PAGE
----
#76 – Kobo vs Kindle 


The following article is comprised of comments from a discussion thread within my Computer Beer Matinée group EMCC. The debate was between the Kindle and a Kobo e-readers and occurred in 2011. EMCC is a gathering of tech specialists that has met every 6 weeks for over 20 years either online through Zoom or at the Imperial Pub at Yonge and Dundas here in Toronto.

I was very down on the Kobo for a while because of a software problem. They have since updated their operating system and it is now quite snazzy. I bought the wireless Kobo and this is a desirable option. The touchscreen version is has also been released.

Both the Kindle and the Kobo are devices both to read and to sell books. Technically, they are close to identical. Given that many e-books are half the retail price for paper copies, this can be a good thing and people are reading more because of it. The Kobo is a little slower to load but but that is about the only drawback.

Easy to transport, you can take your eReader to Doctor’s appointments, on public transit etc. Having both eReaders, I use the Kindle at home and the Kobo when traveling on the subway or waiting for my appointment in the Dentist’s office, etc.

I played with the Kindle, and even though it was slightly better (at the time) than the Kobo, the import fees and the fact you are locked to buying books from amazon.com turned me off. The Kindle doesn’t support ePub, so you can’t buy from other retailers or although I can now get books out from the library with it online using Libby. I get my books from the Toronto Public Library where all I needed to log on were my Library card number and the last 4 digits of my phone number.

On the Toronto Central Library site, using you card # as ID, you can search for books and, if available, download them. They only have so many digital licenses. If a book is popular these licenses may be used up. You are notified by email when your book is available and you are allowed 21 days to read your copy of the book. In the Library Help files you are told how to put the book into your reading device.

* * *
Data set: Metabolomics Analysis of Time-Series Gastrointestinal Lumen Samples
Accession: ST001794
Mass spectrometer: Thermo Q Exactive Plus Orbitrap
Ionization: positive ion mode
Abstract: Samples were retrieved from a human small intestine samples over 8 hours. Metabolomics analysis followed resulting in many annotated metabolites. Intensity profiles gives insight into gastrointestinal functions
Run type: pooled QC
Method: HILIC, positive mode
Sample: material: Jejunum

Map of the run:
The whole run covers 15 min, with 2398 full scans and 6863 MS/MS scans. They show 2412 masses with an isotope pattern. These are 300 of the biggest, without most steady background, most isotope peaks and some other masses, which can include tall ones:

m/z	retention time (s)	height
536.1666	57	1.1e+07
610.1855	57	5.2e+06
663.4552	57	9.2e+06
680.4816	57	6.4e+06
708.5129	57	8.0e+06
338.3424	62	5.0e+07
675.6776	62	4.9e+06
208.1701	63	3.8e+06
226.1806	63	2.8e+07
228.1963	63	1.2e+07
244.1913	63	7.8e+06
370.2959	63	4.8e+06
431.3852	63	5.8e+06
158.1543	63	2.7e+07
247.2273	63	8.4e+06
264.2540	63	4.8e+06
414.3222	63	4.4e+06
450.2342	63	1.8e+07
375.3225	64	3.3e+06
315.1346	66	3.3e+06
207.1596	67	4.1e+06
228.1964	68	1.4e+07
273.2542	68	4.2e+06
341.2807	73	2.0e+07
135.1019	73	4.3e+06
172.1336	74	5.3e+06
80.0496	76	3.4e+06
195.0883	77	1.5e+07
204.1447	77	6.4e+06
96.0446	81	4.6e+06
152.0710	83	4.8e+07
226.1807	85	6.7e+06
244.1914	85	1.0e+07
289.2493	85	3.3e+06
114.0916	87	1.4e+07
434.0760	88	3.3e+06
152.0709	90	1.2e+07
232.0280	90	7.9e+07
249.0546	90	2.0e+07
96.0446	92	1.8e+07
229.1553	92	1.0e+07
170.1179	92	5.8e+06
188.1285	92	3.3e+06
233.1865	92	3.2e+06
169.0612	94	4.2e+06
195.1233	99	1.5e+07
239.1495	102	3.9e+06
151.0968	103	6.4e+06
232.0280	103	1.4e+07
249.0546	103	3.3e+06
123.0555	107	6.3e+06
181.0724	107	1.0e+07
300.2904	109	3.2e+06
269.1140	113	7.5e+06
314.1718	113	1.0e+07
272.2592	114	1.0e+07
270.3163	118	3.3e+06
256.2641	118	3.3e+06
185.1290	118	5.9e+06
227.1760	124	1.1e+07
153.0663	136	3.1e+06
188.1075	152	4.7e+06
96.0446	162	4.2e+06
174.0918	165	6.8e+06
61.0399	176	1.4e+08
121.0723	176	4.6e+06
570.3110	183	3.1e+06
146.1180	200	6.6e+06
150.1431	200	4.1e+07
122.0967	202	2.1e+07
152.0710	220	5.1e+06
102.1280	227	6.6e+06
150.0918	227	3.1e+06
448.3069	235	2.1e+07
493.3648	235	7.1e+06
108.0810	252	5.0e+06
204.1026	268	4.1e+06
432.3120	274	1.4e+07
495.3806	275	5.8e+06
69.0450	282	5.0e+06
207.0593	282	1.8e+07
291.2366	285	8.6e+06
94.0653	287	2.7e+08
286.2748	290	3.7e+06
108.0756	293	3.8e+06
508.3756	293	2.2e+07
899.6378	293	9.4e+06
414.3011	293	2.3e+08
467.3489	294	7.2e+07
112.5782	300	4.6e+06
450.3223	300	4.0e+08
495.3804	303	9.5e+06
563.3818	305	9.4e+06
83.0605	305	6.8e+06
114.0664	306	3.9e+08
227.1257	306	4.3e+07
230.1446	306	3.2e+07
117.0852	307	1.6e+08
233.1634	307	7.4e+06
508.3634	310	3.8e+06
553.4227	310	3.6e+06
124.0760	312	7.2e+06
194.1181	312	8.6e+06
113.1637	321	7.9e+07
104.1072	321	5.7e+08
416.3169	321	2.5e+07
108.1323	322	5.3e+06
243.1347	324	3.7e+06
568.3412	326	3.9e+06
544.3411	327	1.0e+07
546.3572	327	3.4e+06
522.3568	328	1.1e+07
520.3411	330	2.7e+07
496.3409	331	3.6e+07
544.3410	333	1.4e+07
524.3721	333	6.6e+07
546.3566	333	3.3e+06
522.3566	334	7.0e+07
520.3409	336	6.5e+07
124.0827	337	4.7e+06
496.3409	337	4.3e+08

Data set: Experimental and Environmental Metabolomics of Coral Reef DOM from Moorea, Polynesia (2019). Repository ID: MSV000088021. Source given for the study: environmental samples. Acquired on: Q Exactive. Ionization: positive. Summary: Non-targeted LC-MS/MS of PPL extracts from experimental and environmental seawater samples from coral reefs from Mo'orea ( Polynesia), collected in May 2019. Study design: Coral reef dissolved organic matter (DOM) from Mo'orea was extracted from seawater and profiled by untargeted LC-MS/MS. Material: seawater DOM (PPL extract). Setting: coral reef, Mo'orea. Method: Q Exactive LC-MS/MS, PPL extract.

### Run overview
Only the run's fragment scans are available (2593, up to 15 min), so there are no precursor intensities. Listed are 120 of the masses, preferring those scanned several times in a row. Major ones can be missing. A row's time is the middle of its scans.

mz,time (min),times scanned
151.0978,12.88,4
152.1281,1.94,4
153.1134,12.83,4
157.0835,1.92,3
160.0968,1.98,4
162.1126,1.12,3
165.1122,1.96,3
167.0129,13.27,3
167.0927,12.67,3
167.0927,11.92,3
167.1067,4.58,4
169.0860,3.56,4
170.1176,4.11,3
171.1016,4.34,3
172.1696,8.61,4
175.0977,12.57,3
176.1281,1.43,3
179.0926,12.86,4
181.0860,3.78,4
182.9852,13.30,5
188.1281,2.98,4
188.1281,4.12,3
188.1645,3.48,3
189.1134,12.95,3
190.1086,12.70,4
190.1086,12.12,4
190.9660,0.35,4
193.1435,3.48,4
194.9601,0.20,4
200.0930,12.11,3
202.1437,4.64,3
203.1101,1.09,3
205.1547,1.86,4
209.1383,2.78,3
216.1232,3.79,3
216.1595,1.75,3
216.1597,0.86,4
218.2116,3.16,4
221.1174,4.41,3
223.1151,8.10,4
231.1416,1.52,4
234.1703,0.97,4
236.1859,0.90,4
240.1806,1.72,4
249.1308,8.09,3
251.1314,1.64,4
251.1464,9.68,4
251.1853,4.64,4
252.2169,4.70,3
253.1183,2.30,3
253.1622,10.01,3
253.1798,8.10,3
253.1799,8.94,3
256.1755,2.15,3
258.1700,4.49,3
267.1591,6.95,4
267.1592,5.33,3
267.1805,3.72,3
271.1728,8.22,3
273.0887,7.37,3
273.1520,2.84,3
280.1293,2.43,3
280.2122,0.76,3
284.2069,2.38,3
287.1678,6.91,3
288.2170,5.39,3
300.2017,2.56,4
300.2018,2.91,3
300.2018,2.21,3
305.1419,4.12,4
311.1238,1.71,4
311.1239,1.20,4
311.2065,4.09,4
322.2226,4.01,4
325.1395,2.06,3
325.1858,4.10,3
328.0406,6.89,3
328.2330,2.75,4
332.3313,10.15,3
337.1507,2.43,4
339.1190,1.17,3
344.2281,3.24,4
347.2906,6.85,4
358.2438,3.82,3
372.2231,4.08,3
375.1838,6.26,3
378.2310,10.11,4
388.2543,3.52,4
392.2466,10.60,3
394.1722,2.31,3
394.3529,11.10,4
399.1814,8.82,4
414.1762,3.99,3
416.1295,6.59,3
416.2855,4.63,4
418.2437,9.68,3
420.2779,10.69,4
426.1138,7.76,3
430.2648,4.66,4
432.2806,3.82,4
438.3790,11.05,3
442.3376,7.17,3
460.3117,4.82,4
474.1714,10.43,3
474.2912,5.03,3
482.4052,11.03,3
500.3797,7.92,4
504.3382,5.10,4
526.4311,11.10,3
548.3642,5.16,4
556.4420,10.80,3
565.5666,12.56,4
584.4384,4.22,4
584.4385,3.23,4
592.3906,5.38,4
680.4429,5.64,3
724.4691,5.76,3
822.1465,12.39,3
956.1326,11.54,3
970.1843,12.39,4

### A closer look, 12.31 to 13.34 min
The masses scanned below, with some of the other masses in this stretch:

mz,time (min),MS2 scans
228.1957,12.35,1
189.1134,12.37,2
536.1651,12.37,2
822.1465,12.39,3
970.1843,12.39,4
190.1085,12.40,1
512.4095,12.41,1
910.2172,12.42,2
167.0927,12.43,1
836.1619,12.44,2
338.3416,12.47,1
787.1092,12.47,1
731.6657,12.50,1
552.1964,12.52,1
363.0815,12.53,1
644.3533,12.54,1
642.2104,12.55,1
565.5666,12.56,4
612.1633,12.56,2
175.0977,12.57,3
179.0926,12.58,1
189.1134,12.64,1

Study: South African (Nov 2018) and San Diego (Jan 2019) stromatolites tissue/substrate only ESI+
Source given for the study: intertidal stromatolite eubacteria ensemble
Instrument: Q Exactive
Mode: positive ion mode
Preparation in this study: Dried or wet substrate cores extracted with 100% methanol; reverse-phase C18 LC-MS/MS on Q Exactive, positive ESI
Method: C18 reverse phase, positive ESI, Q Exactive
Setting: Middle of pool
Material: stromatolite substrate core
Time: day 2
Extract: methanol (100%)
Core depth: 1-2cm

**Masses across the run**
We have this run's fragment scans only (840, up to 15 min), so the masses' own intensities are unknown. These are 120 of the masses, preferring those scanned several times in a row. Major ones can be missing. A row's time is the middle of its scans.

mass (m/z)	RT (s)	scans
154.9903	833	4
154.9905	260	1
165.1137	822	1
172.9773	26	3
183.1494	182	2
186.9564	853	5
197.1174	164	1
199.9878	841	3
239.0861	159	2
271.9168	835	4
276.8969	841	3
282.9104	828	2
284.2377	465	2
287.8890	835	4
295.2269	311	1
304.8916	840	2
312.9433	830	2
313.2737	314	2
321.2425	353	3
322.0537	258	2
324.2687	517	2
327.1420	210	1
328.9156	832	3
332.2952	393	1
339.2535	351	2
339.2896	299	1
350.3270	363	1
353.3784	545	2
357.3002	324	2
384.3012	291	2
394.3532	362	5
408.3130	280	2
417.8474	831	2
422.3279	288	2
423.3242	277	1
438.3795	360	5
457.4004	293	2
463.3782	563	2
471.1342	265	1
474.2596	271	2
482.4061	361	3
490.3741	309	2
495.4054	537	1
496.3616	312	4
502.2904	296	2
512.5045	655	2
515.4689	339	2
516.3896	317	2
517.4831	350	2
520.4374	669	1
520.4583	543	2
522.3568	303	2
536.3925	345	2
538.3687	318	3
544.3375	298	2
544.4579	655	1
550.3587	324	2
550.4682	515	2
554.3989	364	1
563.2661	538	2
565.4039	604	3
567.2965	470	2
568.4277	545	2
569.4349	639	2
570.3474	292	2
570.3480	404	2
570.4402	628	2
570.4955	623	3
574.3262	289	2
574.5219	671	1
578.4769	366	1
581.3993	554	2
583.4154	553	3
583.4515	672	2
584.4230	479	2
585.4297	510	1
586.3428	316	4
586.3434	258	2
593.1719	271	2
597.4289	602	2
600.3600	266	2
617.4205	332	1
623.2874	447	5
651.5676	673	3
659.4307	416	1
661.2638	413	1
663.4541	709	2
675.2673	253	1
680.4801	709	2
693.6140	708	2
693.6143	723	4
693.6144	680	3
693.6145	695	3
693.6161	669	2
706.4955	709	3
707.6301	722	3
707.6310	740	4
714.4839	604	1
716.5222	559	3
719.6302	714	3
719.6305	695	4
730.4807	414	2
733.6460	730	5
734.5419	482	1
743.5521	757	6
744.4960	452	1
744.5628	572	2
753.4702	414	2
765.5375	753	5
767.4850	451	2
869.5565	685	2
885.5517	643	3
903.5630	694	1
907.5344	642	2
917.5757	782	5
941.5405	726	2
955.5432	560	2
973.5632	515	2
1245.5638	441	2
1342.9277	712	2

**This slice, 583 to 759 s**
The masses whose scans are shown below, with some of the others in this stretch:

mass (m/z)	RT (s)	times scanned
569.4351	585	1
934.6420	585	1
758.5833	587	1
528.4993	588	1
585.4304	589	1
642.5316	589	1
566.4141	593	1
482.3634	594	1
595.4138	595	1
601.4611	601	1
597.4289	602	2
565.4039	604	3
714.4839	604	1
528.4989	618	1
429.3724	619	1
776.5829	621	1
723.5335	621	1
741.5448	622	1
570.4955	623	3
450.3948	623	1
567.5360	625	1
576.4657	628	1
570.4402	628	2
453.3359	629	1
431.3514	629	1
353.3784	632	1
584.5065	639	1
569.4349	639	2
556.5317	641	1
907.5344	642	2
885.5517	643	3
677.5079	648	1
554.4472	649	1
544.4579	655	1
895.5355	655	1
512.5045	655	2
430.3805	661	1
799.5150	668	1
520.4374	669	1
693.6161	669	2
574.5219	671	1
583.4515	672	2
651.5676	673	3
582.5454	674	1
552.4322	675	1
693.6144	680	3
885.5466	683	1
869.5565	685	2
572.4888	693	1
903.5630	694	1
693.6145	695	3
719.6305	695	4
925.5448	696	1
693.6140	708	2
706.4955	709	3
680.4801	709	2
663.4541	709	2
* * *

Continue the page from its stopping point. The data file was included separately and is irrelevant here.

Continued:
You can also load the tons of free eBooks from sites like Project Gutenberg etc. The cool thing about the ePub format that Kobo uses means you can use it on any other reader that supports the ePub format. Currently, you can also use the Send to Kindle function to get ePubs on your Kindle device.

A USB to Wall Charger available from most tech outlets or on eBay works just fine with Kobo charging cable, in case you don’t want to charge it from your computer.

There are hundreds of free e-books from Baen Library.

From the Kobo site. Just search under ‘Free’, also 100 books are included with purchase of a Kobo. I am currently reading Jules Verne’s “20,000 Leagues Under the Sea” and find it very calming. The eBook reading option has reacquainted many readers with the classics and this is not a bad thing.

A side note here: I use a program called Calibre to process my e-books. It is free to download with contributions optional. With it I can convert ePub books to the Kindle’s mobi format, etc. This does not work for Library books or other DRM protected books.

Take your pick. Both the Kobo and the Kindle are excellent eReaders.